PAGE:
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Faculty Projects for GPL Fellows, 2023-24

Strong Parties and Military Behavior During Authoritarianism, Democratic Transitions, and Democratic Development

Prof. Darin Self

My research focuses on the various ways that authoritarian incumbent parties and militaries affect political development. Specifically, I have multiple projects looking at how the characteristics of authoritarian parties affect their capacity to stave off democratization or how they affect the development of democracy. I also have a book project that looks at the different ways that militaries restrain civilians during democratic transitions. This project looks at all democratic transitions out of military rule since the end of WWII to analyze the various ways that militaries bind democracy. This will require researching each individual democratic transition and analyzing the military's behavior to identify how the military constrains civilians. I am also in the early stages of developing a new project that will analyze democratic backsliding in each region of the world.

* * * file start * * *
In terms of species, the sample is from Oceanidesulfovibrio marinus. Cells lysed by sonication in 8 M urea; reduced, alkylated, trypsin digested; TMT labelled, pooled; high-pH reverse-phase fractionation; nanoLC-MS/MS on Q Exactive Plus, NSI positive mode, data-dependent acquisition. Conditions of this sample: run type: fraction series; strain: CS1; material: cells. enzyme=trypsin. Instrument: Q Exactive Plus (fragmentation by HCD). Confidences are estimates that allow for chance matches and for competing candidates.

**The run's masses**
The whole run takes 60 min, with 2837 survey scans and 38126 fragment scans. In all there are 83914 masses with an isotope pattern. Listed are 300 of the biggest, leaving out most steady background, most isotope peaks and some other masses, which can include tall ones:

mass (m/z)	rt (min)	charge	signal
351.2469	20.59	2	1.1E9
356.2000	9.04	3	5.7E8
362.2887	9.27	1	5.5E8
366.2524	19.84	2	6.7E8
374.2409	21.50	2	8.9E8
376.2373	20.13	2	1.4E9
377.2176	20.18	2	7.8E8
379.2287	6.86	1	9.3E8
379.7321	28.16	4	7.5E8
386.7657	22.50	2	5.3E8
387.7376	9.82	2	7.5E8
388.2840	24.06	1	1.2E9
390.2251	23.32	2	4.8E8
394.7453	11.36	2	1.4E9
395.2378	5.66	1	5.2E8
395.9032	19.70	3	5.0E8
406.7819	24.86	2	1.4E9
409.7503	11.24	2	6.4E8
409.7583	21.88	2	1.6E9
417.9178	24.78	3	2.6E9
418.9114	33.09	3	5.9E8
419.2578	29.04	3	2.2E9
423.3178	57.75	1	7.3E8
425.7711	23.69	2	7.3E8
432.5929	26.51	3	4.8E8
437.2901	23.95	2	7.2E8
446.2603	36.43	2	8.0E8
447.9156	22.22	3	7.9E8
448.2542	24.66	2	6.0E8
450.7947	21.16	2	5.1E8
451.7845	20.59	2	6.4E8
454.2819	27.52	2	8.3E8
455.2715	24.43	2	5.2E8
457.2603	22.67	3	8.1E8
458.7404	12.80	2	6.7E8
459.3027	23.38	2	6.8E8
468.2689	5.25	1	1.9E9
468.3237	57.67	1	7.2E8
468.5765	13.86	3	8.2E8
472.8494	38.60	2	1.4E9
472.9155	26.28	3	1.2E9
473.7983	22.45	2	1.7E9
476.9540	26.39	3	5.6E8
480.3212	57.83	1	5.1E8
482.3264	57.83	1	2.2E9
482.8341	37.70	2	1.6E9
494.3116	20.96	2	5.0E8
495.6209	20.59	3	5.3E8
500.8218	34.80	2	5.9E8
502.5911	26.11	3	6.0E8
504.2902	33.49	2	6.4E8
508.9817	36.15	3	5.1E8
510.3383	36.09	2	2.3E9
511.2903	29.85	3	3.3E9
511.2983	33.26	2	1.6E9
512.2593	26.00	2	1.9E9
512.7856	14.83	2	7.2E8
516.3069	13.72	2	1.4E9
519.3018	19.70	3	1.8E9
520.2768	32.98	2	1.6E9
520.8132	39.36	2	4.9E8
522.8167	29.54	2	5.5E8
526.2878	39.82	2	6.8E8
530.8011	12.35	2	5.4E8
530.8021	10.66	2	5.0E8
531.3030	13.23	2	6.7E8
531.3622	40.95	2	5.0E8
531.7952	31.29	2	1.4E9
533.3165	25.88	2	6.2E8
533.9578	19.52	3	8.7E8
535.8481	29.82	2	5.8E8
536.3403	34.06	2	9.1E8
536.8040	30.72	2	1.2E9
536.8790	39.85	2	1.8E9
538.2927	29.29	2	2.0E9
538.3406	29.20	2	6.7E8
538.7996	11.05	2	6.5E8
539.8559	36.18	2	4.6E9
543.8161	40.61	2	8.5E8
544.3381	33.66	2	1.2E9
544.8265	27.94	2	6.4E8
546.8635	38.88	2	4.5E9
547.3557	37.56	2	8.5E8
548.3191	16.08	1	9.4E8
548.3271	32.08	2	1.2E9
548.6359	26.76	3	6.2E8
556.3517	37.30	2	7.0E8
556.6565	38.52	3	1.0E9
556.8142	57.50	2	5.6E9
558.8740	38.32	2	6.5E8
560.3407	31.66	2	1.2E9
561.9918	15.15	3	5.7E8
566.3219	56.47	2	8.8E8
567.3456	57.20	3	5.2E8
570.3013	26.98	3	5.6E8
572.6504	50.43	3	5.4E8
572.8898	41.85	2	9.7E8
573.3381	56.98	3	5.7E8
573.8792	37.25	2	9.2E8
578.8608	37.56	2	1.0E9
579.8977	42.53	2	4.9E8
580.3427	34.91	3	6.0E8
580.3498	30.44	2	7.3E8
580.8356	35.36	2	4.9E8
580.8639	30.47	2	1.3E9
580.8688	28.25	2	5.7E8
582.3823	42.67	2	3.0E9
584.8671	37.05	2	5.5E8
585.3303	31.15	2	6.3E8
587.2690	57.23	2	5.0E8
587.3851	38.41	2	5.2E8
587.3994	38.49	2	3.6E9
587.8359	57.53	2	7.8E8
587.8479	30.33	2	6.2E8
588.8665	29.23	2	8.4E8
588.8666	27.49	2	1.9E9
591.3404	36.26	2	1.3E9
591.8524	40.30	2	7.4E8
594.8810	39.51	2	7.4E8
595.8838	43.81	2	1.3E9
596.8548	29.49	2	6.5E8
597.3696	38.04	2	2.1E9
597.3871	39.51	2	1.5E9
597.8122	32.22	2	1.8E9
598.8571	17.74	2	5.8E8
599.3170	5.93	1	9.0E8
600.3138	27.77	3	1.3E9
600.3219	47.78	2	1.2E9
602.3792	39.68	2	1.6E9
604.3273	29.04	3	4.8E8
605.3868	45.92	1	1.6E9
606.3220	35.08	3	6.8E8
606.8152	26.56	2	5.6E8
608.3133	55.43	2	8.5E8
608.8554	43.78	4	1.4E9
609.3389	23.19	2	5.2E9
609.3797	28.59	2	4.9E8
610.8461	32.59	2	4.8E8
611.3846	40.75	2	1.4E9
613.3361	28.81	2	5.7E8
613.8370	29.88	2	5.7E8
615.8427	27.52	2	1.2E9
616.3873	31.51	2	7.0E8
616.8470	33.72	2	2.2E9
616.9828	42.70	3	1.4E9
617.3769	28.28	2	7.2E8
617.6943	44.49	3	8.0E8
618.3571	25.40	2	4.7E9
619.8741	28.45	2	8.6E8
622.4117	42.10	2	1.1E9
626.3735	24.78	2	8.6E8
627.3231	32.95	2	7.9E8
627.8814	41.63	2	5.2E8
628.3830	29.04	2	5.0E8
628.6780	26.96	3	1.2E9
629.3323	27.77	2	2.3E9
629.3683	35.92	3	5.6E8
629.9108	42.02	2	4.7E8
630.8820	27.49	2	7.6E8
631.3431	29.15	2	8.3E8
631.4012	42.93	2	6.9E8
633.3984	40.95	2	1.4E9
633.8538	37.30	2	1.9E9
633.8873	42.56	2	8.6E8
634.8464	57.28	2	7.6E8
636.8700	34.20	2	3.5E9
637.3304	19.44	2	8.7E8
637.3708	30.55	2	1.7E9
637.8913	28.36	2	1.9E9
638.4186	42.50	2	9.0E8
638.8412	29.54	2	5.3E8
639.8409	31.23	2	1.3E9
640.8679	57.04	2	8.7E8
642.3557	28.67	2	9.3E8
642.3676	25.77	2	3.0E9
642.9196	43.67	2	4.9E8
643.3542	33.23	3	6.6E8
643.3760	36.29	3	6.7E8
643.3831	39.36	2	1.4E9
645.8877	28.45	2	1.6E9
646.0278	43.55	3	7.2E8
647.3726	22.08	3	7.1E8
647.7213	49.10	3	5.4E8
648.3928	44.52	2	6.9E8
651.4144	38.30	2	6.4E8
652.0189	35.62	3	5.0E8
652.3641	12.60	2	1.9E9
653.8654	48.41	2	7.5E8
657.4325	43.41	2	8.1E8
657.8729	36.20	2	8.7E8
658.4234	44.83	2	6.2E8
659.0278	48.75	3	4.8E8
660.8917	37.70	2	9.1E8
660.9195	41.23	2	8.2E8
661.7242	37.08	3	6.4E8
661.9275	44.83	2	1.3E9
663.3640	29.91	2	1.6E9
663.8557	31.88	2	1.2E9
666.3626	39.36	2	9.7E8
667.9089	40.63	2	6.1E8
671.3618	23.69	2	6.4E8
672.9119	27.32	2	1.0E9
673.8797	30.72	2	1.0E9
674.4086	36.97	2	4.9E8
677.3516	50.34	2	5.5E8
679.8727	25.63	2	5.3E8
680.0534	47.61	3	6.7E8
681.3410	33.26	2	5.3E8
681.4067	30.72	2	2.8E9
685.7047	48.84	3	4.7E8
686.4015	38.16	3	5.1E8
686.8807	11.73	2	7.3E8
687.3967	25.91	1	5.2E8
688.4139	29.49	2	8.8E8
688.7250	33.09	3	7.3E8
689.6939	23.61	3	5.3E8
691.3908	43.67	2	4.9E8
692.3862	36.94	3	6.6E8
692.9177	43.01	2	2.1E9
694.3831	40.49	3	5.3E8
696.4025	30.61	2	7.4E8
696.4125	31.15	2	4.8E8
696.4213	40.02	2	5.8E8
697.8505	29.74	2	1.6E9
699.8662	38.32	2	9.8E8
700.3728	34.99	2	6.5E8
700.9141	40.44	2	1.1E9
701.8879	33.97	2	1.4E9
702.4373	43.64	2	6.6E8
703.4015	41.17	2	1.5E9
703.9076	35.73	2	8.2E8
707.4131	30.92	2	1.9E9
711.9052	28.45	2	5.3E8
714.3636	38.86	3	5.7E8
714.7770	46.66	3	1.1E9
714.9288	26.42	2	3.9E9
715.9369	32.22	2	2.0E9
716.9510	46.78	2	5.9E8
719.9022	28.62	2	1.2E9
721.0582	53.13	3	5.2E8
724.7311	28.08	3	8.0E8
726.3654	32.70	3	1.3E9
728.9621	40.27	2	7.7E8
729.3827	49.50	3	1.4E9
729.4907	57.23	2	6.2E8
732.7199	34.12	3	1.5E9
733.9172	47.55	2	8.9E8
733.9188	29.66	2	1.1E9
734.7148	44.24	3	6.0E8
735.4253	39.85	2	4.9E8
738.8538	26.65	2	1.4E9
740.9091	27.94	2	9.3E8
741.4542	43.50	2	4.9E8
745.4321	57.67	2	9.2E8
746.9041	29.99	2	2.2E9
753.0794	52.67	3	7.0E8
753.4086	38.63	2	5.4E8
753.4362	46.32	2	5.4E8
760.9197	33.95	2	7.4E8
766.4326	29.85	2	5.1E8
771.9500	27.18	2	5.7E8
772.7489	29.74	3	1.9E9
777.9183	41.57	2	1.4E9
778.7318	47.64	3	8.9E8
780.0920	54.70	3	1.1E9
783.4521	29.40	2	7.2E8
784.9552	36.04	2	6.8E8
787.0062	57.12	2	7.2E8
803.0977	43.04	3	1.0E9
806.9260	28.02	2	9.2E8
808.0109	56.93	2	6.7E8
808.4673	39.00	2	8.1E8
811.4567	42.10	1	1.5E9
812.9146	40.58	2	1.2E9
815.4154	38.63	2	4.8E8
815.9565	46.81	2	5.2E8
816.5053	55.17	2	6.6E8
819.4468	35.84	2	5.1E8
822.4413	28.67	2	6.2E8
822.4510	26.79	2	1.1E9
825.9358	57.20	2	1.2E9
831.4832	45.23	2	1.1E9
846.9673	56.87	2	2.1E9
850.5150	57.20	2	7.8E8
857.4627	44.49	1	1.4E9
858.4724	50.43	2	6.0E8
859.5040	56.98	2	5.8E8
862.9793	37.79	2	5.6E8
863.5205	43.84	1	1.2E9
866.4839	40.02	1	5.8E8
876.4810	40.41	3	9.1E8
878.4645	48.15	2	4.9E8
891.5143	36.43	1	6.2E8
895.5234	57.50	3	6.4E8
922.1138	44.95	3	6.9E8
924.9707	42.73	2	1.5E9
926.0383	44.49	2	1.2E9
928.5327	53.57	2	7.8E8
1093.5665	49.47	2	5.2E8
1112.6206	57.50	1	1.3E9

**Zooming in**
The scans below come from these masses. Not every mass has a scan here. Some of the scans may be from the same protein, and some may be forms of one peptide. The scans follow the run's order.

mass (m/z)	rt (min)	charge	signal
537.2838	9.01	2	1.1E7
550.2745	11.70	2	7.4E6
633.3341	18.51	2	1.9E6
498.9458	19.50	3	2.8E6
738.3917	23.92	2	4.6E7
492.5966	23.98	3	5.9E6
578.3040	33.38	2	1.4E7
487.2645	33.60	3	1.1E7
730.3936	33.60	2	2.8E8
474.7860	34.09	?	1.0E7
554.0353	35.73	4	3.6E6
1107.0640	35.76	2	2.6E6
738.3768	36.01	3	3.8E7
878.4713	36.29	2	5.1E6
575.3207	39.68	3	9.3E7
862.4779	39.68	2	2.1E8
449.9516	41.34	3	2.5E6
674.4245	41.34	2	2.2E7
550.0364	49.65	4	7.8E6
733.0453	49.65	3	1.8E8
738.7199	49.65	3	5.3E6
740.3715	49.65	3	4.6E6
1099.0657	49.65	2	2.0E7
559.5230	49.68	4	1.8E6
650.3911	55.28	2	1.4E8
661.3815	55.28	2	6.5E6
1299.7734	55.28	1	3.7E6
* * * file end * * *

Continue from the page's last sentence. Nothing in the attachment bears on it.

Undergraduate fellows: Grant Mitchell and Shari Franke

Populism, Polarization, and Conspiracy

Prof. Kirk Hawkins

Countries around the world are seeing an increase in political polarization driven by populist movements. By “populist,” we mean that these movements see politics as a cosmic struggle between the will of the common people and an evil elite; this rhetoric is highly conspiratorial, treating politics as the product of sinister forces acting secretly for their selfish interests. The social divisions that result from these movements and their rhetoric, especially when they come to power, are harming democracy around the globe. In this multifaceted project, we use several techniques to understand and find solutions to these problems. These include (a) testing the effectiveness of recent programs for depolarizing citizens, (b) gauging the nature of conspiracy theories in public discourse, and (c) measuring the impact of populism on democratic institutions. Fellows are welcome to pursue projects in any of these areas.